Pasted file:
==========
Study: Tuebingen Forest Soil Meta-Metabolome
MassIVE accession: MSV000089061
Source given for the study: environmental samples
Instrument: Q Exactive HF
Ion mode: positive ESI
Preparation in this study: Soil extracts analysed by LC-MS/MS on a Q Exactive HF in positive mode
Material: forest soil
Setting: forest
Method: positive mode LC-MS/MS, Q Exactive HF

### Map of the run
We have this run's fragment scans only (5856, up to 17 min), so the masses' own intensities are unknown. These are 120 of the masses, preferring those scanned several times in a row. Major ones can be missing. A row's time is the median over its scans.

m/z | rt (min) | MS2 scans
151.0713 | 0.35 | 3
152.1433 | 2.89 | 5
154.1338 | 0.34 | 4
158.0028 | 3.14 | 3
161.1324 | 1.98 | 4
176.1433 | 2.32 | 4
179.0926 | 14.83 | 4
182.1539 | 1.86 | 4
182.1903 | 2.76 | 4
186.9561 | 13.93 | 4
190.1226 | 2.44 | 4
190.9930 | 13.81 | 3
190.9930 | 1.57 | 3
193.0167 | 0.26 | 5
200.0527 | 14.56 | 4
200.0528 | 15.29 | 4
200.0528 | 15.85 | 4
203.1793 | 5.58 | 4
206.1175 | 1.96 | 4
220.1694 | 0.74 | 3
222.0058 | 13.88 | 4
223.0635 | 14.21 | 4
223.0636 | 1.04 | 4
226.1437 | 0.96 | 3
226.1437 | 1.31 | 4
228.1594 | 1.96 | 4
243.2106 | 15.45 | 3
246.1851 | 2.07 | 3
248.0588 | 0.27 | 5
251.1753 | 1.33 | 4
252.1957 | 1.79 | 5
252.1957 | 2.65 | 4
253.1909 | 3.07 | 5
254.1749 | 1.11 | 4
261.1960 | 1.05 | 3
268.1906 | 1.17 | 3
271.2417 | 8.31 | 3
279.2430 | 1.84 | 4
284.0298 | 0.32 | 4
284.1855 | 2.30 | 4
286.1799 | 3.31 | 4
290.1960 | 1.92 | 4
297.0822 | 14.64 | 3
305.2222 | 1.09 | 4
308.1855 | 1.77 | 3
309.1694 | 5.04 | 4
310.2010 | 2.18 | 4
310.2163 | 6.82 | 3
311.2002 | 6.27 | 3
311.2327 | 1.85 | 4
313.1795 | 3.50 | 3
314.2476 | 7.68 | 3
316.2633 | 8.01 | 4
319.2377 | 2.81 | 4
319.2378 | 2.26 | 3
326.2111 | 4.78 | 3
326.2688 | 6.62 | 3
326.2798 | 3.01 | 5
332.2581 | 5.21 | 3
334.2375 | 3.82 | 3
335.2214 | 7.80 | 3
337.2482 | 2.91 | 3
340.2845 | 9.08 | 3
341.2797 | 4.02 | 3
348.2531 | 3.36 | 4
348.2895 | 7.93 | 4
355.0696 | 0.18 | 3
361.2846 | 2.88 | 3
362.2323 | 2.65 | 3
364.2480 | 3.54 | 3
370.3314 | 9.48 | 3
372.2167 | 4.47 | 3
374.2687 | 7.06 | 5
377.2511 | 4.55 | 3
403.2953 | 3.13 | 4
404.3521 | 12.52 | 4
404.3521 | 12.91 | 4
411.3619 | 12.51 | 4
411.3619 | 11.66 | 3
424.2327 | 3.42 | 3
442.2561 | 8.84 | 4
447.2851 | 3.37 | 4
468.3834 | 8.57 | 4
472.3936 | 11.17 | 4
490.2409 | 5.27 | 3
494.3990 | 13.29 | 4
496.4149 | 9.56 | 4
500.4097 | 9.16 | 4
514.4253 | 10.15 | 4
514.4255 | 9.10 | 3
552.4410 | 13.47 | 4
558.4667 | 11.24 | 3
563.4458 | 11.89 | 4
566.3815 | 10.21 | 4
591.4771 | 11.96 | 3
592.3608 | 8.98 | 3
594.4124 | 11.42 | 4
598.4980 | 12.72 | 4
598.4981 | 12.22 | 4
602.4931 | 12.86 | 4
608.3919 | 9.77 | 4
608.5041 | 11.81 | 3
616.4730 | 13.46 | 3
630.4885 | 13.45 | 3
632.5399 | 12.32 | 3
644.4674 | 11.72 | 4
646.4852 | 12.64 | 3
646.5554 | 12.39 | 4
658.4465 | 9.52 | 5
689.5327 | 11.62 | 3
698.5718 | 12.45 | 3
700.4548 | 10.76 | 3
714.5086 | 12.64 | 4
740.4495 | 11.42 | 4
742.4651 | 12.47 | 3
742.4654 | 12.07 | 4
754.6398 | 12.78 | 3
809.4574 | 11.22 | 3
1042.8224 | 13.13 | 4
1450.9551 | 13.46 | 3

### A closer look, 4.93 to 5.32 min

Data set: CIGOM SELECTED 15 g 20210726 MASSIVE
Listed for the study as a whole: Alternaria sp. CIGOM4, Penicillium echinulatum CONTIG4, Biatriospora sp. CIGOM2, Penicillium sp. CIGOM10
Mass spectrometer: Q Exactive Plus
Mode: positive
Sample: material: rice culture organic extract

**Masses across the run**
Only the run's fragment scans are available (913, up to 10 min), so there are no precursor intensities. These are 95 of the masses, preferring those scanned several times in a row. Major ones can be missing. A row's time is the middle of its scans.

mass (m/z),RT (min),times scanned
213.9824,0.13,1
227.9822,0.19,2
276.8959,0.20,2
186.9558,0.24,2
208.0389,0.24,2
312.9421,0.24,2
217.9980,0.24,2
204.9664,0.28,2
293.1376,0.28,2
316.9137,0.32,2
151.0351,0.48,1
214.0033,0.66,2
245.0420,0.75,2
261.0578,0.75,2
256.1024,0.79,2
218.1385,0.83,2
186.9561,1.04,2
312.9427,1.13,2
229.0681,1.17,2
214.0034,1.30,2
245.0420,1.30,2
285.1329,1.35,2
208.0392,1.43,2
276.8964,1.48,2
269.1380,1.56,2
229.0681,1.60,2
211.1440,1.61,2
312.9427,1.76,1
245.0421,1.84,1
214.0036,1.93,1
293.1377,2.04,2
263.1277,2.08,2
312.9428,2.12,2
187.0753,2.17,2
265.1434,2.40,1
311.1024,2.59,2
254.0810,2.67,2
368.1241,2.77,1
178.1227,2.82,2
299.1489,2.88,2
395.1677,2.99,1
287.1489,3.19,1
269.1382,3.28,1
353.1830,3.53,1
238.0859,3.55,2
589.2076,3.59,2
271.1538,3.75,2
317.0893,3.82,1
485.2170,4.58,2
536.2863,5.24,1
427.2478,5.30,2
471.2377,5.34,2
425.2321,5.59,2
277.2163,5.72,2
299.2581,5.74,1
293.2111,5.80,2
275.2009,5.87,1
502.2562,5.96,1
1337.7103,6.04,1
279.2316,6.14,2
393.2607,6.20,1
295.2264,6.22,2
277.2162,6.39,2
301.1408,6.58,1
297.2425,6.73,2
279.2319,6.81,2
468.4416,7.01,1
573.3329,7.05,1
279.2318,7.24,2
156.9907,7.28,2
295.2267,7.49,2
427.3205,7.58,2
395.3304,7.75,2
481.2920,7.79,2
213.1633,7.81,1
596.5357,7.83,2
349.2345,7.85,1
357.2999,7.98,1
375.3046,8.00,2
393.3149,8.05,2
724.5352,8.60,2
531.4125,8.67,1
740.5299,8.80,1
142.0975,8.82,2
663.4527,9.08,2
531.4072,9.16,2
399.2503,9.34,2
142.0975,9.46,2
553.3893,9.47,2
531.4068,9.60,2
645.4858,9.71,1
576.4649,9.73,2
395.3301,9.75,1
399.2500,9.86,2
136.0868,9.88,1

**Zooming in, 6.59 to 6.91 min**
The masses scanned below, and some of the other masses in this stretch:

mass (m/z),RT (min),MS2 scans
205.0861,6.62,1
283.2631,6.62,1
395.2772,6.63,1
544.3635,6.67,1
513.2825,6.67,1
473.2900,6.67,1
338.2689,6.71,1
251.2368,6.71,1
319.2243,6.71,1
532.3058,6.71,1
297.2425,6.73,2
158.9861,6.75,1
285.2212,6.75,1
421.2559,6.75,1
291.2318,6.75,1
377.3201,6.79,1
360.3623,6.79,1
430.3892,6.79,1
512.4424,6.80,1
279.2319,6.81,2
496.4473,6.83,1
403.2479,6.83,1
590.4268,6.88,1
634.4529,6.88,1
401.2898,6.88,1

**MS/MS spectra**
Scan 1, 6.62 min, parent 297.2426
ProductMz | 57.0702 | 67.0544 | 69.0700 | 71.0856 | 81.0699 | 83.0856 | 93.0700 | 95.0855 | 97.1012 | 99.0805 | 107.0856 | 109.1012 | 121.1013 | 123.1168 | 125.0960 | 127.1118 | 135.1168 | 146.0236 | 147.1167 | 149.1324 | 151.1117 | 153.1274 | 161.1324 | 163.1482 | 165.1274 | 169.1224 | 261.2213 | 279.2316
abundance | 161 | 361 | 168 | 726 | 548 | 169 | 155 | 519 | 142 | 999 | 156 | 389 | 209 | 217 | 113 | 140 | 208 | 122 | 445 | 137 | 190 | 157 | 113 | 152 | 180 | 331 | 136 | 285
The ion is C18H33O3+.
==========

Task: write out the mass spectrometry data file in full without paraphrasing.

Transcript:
Study: Tuebingen Forest Soil Meta-Metabolome
MassIVE accession: MSV000089061
Source given for the study: environmental samples
Instrument: Q Exactive HF
Ion mode: positive ESI
Preparation in this study: Soil extracts analysed by LC-MS/MS on a Q Exactive HF in positive mode
Material: forest soil
Setting: forest
Method: positive mode LC-MS/MS, Q Exactive HF

### Map of the run
We have this run's fragment scans only (5856, up to 17 min), so the masses' own intensities are unknown. These are 120 of the masses, preferring those scanned several times in a row. Major ones can be missing. A row's time is the median over its scans.

m/z | rt (min) | MS2 scans
151.0713 | 0.35 | 3
152.1433 | 2.89 | 5
154.1338 | 0.34 | 4
158.0028 | 3.14 | 3
161.1324 | 1.98 | 4
176.1433 | 2.32 | 4
179.0926 | 14.83 | 4
182.1539 | 1.86 | 4
182.1903 | 2.76 | 4
186.9561 | 13.93 | 4
190.1226 | 2.44 | 4
190.9930 | 13.81 | 3
190.9930 | 1.57 | 3
193.0167 | 0.26 | 5
200.0527 | 14.56 | 4
200.0528 | 15.29 | 4
200.0528 | 15.85 | 4
203.1793 | 5.58 | 4
206.1175 | 1.96 | 4
220.1694 | 0.74 | 3
222.0058 | 13.88 | 4
223.0635 | 14.21 | 4
223.0636 | 1.04 | 4
226.1437 | 0.96 | 3
226.1437 | 1.31 | 4
228.1594 | 1.96 | 4
243.2106 | 15.45 | 3
246.1851 | 2.07 | 3
248.0588 | 0.27 | 5
251.1753 | 1.33 | 4
252.1957 | 1.79 | 5
252.1957 | 2.65 | 4
253.1909 | 3.07 | 5
254.1749 | 1.11 | 4
261.1960 | 1.05 | 3
268.1906 | 1.17 | 3
271.2417 | 8.31 | 3
279.2430 | 1.84 | 4
284.0298 | 0.32 | 4
284.1855 | 2.30 | 4
286.1799 | 3.31 | 4
290.1960 | 1.92 | 4
297.0822 | 14.64 | 3
305.2222 | 1.09 | 4
308.1855 | 1.77 | 3
309.1694 | 5.04 | 4
310.2010 | 2.18 | 4
310.2163 | 6.82 | 3
311.2002 | 6.27 | 3
311.2327 | 1.85 | 4
313.1795 | 3.50 | 3
314.2476 | 7.68 | 3
316.2633 | 8.01 | 4
319.2377 | 2.81 | 4
319.2378 | 2.26 | 3
326.2111 | 4.78 | 3
326.2688 | 6.62 | 3
326.2798 | 3.01 | 5
332.2581 | 5.21 | 3
334.2375 | 3.82 | 3
335.2214 | 7.80 | 3
337.2482 | 2.91 | 3
340.2845 | 9.08 | 3
341.2797 | 4.02 | 3
348.2531 | 3.36 | 4
348.2895 | 7.93 | 4
355.0696 | 0.18 | 3
361.2846 | 2.88 | 3
362.2323 | 2.65 | 3
364.2480 | 3.54 | 3
370.3314 | 9.48 | 3
372.2167 | 4.47 | 3
374.2687 | 7.06 | 5
377.2511 | 4.55 | 3
403.2953 | 3.13 | 4
404.3521 | 12.52 | 4
404.3521 | 12.91 | 4
411.3619 | 12.51 | 4
411.3619 | 11.66 | 3
424.2327 | 3.42 | 3
442.2561 | 8.84 | 4
447.2851 | 3.37 | 4
468.3834 | 8.57 | 4
472.3936 | 11.17 | 4
490.2409 | 5.27 | 3
494.3990 | 13.29 | 4
496.4149 | 9.56 | 4
500.4097 | 9.16 | 4
514.4253 | 10.15 | 4
514.4255 | 9.10 | 3
552.4410 | 13.47 | 4
558.4667 | 11.24 | 3
563.4458 | 11.89 | 4
566.3815 | 10.21 | 4
591.4771 | 11.96 | 3
592.3608 | 8.98 | 3
594.4124 | 11.42 | 4
598.4980 | 12.72 | 4
598.4981 | 12.22 | 4
602.4931 | 12.86 | 4
608.3919 | 9.77 | 4
608.5041 | 11.81 | 3
616.4730 | 13.46 | 3
630.4885 | 13.45 | 3
632.5399 | 12.32 | 3
644.4674 | 11.72 | 4
646.4852 | 12.64 | 3
646.5554 | 12.39 | 4
658.4465 | 9.52 | 5
689.5327 | 11.62 | 3
698.5718 | 12.45 | 3
700.4548 | 10.76 | 3
714.5086 | 12.64 | 4
740.4495 | 11.42 | 4
742.4651 | 12.47 | 3
742.4654 | 12.07 | 4
754.6398 | 12.78 | 3
809.4574 | 11.22 | 3
1042.8224 | 13.13 | 4
1450.9551 | 13.46 | 3

### A closer look, 4.93 to 5.32 min

Data set: CIGOM SELECTED 15 g 20210726 MASSIVE
Listed for the study as a whole: Alternaria sp. CIGOM4, Penicillium echinulatum CONTIG4, Biatriospora sp. CIGOM2, Penicillium sp. CIGOM10
Mass spectrometer: Q Exactive Plus
Mode: positive
Sample: material: rice culture organic extract

**Masses across the run**
Only the run's fragment scans are available (913, up to 10 min), so there are no precursor intensities. These are 95 of the masses, preferring those scanned several times in a row. Major ones can be missing. A row's time is the middle of its scans.

mass (m/z),RT (min),times scanned
213.9824,0.13,1
227.9822,0.19,2
276.8959,0.20,2
186.9558,0.24,2
208.0389,0.24,2
312.9421,0.24,2
217.9980,0.24,2
204.9664,0.28,2
293.1376,0.28,2
316.9137,0.32,2
151.0351,0.48,1
214.0033,0.66,2
245.0420,0.75,2
261.0578,0.75,2
256.1024,0.79,2
218.1385,0.83,2
186.9561,1.04,2
312.9427,1.13,2
229.0681,1.17,2
214.0034,1.30,2
245.0420,1.30,2
285.1329,1.35,2
208.0392,1.43,2
276.8964,1.48,2
269.1380,1.56,2
229.0681,1.60,2
211.1440,1.61,2
312.9427,1.76,1
245.0421,1.84,1
214.0036,1.93,1
293.1377,2.04,2
263.1277,2.08,2
312.9428,2.12,2
187.0753,2.17,2
265.1434,2.40,1
311.1024,2.59,2
254.0810,2.67,2
368.1241,2.77,1
178.1227,2.82,2
299.1489,2.88,2
395.1677,2.99,1
287.1489,3.19,1
269.1382,3.28,1
353.1830,3.53,1
238.0859,3.55,2
589.2076,3.59,2
271.1538,3.75,2
317.0893,3.82,1
485.2170,4.58,2
536.2863,5.24,1
427.2478,5.30,2
471.2377,5.34,2
425.2321,5.59,2
277.2163,5.72,2
299.2581,5.74,1
293.2111,5.80,2
275.2009,5.87,1
502.2562,5.96,1
1337.7103,6.04,1
279.2316,6.14,2
393.2607,6.20,1
295.2264,6.22,2
277.2162,6.39,2
301.1408,6.58,1
297.2425,6.73,2
279.2319,6.81,2
468.4416,7.01,1
573.3329,7.05,1
279.2318,7.24,2
156.9907,7.28,2
295.2267,7.49,2
427.3205,7.58,2
395.3304,7.75,2
481.2920,7.79,2
213.1633,7.81,1
596.5357,7.83,2
349.2345,7.85,1
357.2999,7.98,1
375.3046,8.00,2
393.3149,8.05,2
724.5352,8.60,2
531.4125,8.67,1
740.5299,8.80,1
142.0975,8.82,2
663.4527,9.08,2
531.4072,9.16,2
399.2503,9.34,2
142.0975,9.46,2
553.3893,9.47,2
531.4068,9.60,2
645.4858,9.71,1
576.4649,9.73,2
395.3301,9.75,1
399.2500,9.86,2
136.0868,9.88,1

**Zooming in, 6.59 to 6.91 min**
The masses scanned below, and some of the other masses in this stretch:

mass (m/z),RT (min),MS2 scans
205.0861,6.62,1
283.2631,6.62,1
395.2772,6.63,1
544.3635,6.67,1
513.2825,6.67,1
473.2900,6.67,1
338.2689,6.71,1
251.2368,6.71,1
319.2243,6.71,1
532.3058,6.71,1
297.2425,6.73,2
158.9861,6.75,1
285.2212,6.75,1
421.2559,6.75,1
291.2318,6.75,1
377.3201,6.79,1
360.3623,6.79,1
430.3892,6.79,1
512.4424,6.80,1
279.2319,6.81,2
496.4473,6.83,1
403.2479,6.83,1
590.4268,6.88,1
634.4529,6.88,1
401.2898,6.88,1

**MS/MS spectra**
Scan 1, 6.62 min, parent 297.2426
ProductMz | 57.0702 | 67.0544 | 69.0700 | 71.0856 | 81.0699 | 83.0856 | 93.0700 | 95.0855 | 97.1012 | 99.0805 | 107.0856 | 109.1012 | 121.1013 | 123.1168 | 125.0960 | 127.1118 | 135.1168 | 146.0236 | 147.1167 | 149.1324 | 151.1117 | 153.1274 | 161.1324 | 163.1482 | 165.1274 | 169.1224 | 261.2213 | 279.2316
abundance | 161 | 361 | 168 | 726 | 548 | 169 | 155 | 519 | 142 | 999 | 156 | 389 | 209 | 217 | 113 | 140 | 208 | 122 | 445 | 137 | 190 | 157 | 113 | 152 | 180 | 331 | 136 | 285
The ion is C18H33O3+.